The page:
Smart growth news – September 7

CEOs Call for Less Regulation, Better Infrastructure
The Wall Street Journal, September 6, 2011
Chief executives of some of the world’s largest companies would support a U.S. effort to update aging infrastructure, financed in part by private money, as a way to create jobs and make U.S. business more competitive.

Maryland gives smart growth another push
NRDC Switchboard, September 7, 2011
I’m of the opinion that the package of (bold, at the time) smart growth policies introduced in Maryland in the 1990s by then-governor Parris Glendening has done a great deal of good, particularly in encouraging revitalization of city and town centers and conservation of rural lands.  No, the smart growth laws have certainly not put an end to sprawl, which I’m sure is as or more disappointing to Glendening than to anyone.

Transportation: Is the sales tax a good route for the future?
Atlanta Journal-Constitution, September 6, 2011
At a recent event, Chris Leinberger, a real estate and planning expert at the Brookings Institution, said something that caught many by surprise: “Atlanta,” he declared, “is a city that really shouldn’t exist.”

Lower Manhattan: Rising from the ashes
Reuters, September 6, 2011
A decade after the September 11 attacks enveloped Lower Manhattan in a thick gray dust of pulverized buildings and human remains, the surrounding area has become a trendy neighbourhood with a booming population.

The Senate’s “Dr. No” Says He’ll Block An Extension Unless Bike/Ped Is Cut
Streetsblog, September 6, 2011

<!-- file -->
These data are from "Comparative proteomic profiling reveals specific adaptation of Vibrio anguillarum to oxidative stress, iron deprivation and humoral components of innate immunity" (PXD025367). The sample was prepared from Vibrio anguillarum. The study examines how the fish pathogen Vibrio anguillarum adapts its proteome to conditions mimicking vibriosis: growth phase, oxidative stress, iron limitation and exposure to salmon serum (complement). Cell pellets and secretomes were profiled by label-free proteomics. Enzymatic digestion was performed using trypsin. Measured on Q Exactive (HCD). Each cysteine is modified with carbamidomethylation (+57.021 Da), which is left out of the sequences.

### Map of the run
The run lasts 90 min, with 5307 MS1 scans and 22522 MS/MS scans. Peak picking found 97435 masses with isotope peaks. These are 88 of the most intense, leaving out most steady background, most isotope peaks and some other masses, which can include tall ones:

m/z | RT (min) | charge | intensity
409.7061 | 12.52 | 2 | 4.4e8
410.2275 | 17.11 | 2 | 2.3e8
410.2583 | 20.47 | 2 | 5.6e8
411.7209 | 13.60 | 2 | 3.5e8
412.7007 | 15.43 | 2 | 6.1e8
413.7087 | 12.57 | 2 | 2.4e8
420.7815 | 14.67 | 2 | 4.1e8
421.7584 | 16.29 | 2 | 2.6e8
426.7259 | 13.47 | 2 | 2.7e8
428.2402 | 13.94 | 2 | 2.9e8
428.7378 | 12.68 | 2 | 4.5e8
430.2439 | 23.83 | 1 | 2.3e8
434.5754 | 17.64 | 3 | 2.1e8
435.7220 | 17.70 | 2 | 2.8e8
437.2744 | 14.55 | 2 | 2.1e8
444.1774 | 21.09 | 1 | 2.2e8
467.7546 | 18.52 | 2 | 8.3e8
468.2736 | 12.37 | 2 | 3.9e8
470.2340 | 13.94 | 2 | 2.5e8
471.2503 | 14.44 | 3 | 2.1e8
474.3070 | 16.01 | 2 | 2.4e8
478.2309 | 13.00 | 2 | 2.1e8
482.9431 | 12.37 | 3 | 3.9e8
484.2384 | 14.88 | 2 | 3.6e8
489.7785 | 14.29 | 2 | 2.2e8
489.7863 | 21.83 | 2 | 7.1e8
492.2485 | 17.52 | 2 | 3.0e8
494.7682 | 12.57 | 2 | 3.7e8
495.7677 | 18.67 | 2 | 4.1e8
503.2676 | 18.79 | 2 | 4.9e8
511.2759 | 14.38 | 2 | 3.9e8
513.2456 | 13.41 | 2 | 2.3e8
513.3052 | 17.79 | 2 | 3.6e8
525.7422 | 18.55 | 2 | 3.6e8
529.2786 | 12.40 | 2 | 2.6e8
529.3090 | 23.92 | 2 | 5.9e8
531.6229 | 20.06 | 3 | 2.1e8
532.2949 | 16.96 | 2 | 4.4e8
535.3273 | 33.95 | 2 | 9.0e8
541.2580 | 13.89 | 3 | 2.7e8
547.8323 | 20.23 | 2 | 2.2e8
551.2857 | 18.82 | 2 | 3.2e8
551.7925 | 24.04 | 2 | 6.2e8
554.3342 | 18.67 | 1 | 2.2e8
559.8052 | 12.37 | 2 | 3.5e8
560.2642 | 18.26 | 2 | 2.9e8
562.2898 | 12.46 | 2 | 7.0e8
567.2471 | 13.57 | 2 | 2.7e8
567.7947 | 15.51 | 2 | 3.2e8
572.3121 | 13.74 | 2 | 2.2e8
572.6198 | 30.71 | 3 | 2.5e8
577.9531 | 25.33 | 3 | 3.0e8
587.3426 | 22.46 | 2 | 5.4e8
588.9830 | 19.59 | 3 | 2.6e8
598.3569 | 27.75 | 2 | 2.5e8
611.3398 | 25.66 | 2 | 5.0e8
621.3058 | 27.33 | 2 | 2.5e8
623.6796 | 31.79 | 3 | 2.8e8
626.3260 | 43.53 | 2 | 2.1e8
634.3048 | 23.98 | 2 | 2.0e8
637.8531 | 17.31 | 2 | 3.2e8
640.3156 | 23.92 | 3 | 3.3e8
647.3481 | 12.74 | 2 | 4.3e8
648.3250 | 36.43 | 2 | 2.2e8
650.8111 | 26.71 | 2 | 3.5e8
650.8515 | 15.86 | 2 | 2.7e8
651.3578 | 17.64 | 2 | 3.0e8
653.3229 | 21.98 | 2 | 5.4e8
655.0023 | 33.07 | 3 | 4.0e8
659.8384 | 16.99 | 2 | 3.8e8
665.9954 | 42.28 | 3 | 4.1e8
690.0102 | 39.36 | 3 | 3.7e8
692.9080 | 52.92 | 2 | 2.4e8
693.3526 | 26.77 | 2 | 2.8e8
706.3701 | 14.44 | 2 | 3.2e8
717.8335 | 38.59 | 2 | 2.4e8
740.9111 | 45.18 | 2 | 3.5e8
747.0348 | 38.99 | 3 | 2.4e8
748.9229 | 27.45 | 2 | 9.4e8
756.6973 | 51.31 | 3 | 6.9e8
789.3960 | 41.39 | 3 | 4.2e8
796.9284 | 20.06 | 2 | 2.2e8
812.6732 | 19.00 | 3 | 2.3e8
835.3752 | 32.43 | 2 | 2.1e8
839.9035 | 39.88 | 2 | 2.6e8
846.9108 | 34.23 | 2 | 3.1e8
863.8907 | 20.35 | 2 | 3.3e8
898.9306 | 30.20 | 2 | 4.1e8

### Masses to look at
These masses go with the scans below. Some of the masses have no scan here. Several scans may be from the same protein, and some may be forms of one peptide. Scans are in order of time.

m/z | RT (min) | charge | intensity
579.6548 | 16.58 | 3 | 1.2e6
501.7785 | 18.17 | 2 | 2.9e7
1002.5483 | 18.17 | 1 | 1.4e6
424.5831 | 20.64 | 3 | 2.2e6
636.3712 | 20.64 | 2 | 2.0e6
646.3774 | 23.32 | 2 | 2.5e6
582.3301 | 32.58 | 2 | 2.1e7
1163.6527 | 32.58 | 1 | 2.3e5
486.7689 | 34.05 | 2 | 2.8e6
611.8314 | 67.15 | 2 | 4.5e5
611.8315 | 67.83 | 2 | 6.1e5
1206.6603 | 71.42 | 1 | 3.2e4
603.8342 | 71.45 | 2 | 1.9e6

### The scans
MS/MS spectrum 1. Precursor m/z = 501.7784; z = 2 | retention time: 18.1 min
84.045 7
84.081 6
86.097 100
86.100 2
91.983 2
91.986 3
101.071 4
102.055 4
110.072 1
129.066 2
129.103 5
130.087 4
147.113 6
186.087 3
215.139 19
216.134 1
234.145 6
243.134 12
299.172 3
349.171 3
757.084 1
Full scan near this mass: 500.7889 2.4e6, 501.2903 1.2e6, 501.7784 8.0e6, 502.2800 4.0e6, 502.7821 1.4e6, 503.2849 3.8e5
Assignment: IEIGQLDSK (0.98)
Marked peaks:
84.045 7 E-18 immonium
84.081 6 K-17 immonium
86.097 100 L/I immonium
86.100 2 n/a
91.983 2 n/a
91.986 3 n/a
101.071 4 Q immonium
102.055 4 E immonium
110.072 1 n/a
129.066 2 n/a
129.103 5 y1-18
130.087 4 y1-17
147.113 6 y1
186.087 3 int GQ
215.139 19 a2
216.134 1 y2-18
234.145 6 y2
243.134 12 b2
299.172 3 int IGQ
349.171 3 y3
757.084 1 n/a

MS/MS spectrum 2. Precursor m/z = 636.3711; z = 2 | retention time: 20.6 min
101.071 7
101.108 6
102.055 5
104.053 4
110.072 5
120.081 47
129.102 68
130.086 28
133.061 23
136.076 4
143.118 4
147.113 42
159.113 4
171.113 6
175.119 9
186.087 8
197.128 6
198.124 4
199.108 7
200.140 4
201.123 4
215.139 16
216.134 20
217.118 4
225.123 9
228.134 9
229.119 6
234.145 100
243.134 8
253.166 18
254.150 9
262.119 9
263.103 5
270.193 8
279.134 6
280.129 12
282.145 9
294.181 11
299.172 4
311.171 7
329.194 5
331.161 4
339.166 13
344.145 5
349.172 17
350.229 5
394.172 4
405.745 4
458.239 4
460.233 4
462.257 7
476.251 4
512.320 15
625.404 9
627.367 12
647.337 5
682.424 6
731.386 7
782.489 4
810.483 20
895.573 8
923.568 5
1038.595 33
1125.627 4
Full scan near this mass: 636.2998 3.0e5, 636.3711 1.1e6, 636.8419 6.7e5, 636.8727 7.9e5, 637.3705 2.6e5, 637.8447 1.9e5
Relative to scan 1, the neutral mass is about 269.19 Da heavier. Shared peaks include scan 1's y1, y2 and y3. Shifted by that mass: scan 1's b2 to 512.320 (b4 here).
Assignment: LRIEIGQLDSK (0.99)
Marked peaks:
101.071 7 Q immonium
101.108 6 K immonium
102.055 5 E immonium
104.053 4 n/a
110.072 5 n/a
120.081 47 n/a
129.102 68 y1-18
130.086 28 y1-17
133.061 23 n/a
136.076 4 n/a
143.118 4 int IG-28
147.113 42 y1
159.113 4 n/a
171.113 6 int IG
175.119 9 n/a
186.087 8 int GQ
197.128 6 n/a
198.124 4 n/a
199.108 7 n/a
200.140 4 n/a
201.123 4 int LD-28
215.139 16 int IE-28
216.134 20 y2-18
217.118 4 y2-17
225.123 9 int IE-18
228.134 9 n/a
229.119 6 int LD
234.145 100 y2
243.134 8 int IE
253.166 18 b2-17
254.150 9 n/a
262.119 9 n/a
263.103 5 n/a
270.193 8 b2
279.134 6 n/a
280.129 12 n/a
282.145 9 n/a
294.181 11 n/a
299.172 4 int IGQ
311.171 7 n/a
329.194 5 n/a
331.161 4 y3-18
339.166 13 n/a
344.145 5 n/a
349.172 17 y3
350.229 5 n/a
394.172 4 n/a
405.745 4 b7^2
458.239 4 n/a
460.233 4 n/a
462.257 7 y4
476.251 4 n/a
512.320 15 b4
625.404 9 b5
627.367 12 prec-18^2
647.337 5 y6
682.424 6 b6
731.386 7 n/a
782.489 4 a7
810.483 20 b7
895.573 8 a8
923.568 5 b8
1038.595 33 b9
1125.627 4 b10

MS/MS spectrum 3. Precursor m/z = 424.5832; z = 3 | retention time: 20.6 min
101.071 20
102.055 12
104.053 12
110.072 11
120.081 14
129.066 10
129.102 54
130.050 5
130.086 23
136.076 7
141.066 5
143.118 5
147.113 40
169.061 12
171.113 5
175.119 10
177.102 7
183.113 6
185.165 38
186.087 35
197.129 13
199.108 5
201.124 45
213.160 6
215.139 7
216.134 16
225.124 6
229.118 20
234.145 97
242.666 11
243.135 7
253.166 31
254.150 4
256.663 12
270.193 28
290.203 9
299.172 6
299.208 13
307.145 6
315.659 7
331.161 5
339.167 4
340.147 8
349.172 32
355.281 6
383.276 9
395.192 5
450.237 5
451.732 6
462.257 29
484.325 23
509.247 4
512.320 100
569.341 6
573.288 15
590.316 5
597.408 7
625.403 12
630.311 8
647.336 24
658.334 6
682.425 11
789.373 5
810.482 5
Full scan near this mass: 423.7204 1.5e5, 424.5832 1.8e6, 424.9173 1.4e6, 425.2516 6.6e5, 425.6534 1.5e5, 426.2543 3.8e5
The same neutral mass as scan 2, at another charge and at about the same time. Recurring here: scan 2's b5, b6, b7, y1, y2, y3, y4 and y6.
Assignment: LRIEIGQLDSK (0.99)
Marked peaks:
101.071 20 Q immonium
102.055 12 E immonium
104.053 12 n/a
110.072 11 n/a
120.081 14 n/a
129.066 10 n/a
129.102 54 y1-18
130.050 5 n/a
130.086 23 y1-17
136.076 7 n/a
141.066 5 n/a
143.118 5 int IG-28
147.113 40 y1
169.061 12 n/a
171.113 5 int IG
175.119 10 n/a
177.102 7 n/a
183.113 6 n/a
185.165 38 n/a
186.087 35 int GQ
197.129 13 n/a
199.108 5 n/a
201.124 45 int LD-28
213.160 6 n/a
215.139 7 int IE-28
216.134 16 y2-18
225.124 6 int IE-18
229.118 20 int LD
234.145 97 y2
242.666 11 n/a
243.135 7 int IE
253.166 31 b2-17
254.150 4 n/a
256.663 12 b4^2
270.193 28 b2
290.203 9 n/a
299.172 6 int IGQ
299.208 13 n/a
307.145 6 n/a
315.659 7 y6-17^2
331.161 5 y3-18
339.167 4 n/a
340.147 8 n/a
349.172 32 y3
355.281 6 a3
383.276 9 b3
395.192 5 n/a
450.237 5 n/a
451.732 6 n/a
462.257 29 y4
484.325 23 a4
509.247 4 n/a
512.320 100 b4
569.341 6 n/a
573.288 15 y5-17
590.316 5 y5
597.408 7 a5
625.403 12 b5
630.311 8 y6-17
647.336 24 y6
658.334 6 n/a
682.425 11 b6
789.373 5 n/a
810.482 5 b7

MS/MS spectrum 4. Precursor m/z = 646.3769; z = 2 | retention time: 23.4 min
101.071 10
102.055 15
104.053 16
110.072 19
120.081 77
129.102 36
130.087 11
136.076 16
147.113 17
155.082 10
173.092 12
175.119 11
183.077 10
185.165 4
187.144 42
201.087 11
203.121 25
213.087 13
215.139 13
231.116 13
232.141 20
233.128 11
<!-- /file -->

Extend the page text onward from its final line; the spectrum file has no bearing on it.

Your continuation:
As calls for a “clean” extension to SAFETEA-LU poured in, Coburn made it clear last week he won’t get with the program. His spokesperson announced that Coburn would try to block the extension if Transportation Enhancements weren’t removed from the bill. About two percent of the federal transportation budget goes to TE, and of that, 57 percent goes to bike/ped projects, with the rest funding streetscaping, historic preservation and other programs.

Strip Mall’s Neighbors Ponder Its Future
WAMU (D.C.), September 6, 2011
“Just think about where we are. We’re less than a mile from a Metro stop. You go anywhere else in the Washington metropolitan region and you’re this close to a Metro stop, you see a lot of development going on,” he says. “For some reason, we’re missing the ball down here.”

Oklahoma City tackles urban sprawl
The Oklahoman, September 7, 2011
More than 500 people attended a meeting Tuesday night in Oklahoma City organized by Ward 2 City Councilman Ed Shadid that discussed the problems associated with urban sprawl.

Fort Collins City Council to weigh urban renewal plan for South College Avenue
The Coloradoan, September 6, 2011
The City Council on Tuesday will consider resolutions adopting a report that found substantial “blight” in the area as well as an urban renewal plan for the area. The moves would make development projects within the area eligible for financial support known as tax-increment financing, or TIF.

Indianapolis-area baby boomers hunt for smaller houses
Indianapolis Star, September 7, 2011
If housing experts are right, boomers — the 77 million Americans ages 47 to 65 — soon may be a sweet spot in an otherwise sour market for new homes. But if you’re a Central Indiana boomer looking to downsize, good luck finding the house you want.

Town to hold meeting on mixed-use development
The Daily Tar Heel, September 6, 2011
The application proposes a rezoning of University Square to construct 275,000 square feet of office space, 40,000 square feet of retail space and 150 apartments.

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